Despite facing a sentence of 150 years, a 39-year-old Massachusetts man will spend the next four years and nine months in federal prison for his role in a mortgage fraud scheme that cost Wells Fargo nearly $1 million.

Earlier this year, Joseph Pasquale was found guilty of one count of conspiracy to commit bank fraud and four counts of bank fraud.

According to testimony and evidence presented at trial, Pasquale worked as a real estate sales associate for a brokerage firm based in Cape Coral, Florida.

The United States Attorney’s Office for the Middle District of Florida said that between October 2007 and March 2008, Pasquale participated in the negotiation and sale of four condominium units at the Arbors of Carrollwood, to clients in California and Massachusetts.

According to the U.S. Attorney’s Office, Pasquale engaged in a conspiracy to conceal sales incentives that were given to these clients by the seller from mortgage lenders.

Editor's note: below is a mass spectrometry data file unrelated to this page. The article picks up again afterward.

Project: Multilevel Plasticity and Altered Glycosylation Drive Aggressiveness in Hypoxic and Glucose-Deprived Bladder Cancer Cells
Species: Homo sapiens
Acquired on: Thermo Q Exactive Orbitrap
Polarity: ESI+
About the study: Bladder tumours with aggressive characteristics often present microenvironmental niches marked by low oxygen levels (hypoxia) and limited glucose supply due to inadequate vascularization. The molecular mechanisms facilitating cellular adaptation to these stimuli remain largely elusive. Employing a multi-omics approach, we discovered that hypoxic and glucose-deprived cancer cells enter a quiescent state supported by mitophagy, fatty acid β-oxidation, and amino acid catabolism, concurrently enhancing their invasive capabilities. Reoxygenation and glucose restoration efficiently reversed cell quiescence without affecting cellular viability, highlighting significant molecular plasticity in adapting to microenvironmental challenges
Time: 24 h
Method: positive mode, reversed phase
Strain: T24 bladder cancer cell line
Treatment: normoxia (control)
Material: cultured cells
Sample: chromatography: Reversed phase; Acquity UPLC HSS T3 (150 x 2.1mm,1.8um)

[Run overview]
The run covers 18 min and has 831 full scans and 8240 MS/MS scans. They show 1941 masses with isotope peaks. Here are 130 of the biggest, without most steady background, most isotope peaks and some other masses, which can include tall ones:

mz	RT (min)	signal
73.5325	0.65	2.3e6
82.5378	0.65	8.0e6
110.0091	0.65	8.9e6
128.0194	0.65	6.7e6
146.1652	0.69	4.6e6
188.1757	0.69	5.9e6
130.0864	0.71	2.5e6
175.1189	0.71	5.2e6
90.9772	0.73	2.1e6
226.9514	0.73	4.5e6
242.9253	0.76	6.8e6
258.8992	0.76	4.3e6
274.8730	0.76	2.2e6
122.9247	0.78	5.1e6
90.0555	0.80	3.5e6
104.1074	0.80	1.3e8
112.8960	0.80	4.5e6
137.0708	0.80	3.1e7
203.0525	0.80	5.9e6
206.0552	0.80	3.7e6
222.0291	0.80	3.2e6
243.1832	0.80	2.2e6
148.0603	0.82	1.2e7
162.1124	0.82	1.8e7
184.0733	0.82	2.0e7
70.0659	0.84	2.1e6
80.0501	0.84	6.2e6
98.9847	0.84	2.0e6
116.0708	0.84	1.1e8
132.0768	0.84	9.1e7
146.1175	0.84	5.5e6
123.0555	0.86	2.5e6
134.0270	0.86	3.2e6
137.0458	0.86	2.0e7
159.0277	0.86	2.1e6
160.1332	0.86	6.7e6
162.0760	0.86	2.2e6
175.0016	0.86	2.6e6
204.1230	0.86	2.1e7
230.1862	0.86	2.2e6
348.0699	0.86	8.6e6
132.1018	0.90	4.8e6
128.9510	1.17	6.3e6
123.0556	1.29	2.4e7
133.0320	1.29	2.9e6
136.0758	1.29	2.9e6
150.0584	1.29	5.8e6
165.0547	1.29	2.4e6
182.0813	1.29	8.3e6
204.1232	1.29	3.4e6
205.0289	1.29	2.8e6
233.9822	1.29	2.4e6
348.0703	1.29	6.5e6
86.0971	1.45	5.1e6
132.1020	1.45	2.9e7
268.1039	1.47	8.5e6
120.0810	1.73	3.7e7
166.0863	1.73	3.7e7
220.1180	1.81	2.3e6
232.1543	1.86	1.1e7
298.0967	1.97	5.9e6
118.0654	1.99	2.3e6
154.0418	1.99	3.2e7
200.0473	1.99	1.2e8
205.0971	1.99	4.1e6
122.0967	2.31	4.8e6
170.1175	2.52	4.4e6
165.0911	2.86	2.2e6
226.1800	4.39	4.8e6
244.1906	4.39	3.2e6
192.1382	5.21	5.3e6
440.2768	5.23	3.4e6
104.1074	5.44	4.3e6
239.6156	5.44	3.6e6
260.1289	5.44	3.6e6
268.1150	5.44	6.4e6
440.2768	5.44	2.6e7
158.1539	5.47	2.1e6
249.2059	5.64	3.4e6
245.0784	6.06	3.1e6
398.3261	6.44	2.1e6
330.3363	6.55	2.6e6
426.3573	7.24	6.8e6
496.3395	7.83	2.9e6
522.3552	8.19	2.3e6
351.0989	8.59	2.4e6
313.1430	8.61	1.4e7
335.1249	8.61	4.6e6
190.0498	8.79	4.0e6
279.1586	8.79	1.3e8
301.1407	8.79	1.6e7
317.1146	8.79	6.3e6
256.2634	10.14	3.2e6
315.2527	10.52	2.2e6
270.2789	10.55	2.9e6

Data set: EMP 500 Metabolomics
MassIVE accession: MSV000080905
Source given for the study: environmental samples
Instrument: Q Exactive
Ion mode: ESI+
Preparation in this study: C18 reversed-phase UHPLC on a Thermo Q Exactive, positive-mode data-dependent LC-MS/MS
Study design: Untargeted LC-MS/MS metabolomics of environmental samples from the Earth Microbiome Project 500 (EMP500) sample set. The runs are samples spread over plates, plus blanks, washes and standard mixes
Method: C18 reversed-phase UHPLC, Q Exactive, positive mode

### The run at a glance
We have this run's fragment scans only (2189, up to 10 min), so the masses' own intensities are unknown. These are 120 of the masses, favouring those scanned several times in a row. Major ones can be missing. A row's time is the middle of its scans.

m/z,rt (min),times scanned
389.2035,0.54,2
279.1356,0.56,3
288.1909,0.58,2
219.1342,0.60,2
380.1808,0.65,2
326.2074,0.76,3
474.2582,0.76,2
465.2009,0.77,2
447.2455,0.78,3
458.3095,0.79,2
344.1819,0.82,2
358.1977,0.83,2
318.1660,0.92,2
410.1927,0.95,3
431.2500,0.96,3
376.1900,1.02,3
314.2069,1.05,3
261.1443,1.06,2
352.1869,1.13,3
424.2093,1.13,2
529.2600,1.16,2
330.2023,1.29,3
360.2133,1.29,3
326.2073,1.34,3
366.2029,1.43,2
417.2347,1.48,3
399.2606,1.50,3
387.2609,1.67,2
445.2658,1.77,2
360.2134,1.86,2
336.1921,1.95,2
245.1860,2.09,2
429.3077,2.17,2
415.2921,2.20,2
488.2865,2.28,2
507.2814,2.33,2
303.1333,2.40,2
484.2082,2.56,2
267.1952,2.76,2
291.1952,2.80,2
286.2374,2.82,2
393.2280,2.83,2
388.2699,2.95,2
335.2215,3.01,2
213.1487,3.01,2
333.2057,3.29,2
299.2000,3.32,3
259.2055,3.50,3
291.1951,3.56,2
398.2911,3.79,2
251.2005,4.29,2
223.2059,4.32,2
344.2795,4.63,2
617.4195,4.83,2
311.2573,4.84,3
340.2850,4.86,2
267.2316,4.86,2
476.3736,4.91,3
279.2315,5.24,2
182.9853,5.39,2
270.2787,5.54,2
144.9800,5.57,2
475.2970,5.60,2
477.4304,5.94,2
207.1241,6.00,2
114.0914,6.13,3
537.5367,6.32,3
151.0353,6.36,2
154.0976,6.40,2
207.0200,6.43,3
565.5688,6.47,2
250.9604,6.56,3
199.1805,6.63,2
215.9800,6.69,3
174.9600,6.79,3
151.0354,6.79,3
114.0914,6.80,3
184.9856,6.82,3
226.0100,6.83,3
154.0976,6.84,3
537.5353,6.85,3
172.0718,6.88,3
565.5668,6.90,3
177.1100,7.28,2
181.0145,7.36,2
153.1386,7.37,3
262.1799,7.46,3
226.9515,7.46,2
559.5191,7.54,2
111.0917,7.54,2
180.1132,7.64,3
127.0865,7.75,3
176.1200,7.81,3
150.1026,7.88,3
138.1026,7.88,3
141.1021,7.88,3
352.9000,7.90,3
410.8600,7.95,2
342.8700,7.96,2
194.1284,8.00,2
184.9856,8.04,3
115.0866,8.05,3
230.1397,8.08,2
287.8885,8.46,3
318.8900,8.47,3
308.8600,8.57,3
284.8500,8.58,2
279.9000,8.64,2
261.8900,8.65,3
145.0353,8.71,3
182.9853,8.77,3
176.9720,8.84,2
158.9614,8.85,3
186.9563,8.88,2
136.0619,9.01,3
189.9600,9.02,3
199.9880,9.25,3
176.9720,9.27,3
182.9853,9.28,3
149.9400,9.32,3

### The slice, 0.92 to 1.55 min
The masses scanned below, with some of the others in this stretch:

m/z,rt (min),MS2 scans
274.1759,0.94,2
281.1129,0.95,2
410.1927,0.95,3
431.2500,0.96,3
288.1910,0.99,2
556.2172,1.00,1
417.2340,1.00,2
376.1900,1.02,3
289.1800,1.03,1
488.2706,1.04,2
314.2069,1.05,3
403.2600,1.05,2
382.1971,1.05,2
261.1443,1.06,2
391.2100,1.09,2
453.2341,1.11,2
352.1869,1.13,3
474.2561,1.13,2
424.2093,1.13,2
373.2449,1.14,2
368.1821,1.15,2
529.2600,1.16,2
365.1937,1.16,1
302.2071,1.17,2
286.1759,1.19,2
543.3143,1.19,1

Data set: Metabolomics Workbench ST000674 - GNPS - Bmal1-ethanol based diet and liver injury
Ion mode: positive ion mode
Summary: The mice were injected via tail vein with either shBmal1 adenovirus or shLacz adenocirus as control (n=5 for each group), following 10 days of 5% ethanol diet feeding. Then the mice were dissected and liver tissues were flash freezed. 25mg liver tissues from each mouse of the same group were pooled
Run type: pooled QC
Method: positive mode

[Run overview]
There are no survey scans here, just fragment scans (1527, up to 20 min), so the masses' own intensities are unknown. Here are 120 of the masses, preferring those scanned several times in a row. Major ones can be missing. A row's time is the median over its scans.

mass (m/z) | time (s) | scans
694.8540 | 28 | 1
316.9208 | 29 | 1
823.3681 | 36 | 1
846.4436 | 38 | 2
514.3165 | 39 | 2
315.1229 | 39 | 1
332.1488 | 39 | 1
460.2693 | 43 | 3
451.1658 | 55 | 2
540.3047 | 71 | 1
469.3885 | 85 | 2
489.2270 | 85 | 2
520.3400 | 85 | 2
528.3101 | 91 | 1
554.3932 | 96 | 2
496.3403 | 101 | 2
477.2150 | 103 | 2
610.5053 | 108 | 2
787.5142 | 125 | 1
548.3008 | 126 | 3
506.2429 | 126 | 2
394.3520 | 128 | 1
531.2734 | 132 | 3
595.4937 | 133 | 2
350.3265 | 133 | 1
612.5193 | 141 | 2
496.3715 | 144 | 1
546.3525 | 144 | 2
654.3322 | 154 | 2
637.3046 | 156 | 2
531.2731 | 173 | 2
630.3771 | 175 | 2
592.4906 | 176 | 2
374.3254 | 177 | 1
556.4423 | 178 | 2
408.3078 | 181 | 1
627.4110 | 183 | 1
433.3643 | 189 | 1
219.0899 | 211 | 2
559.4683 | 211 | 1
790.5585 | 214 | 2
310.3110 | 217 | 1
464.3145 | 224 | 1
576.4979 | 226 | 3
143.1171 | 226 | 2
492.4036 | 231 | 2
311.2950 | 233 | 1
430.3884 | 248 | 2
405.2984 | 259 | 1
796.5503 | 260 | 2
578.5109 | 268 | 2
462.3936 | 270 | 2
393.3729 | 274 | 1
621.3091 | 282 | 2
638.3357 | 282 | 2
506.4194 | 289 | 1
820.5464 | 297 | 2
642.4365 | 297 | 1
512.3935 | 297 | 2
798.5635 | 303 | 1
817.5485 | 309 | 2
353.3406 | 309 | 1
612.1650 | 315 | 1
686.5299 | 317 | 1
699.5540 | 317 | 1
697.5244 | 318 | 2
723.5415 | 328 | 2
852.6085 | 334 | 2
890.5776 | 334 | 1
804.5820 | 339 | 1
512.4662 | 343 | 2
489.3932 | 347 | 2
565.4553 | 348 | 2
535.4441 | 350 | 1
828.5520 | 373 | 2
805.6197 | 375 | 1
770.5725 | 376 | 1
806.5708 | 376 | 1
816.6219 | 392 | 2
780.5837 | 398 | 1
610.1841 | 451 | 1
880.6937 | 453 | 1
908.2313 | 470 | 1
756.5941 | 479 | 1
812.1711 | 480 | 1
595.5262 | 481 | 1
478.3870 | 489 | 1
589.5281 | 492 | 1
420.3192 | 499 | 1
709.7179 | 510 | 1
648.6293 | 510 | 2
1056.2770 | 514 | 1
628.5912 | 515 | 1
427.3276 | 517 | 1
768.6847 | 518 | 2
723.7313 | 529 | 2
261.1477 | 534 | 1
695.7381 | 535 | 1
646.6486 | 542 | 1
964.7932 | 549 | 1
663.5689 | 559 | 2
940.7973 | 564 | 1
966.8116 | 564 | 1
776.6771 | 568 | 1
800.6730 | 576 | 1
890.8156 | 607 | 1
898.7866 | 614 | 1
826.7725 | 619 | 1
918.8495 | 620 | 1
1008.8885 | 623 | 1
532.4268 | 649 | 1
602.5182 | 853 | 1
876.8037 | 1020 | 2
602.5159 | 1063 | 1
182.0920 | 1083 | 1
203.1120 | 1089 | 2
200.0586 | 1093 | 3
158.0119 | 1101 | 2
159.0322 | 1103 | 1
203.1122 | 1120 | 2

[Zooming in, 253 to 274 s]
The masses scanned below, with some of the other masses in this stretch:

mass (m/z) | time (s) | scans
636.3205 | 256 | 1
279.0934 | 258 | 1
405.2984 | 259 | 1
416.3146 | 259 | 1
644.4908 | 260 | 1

Pasquale also allegedly facilitated private loans to the buyer-clients. The buyers then used the secret sales incentives and the private loans to bring cash to their respective real estate closings.

The U.S Attorney’s Office said that as a consequence of his actions, Pasquale helped to cause a loss of approximately $937,000 to Wells Fargo Bank when the mortgages involved in the case went into foreclosure.

Pasquale was found guilty on five total counts earlier this year, and each count carried a maximum penalty of 30 years in prison.

Therefore Pasquale faced 150 years in prison, but Pasquale’s sentence was far less severe than that.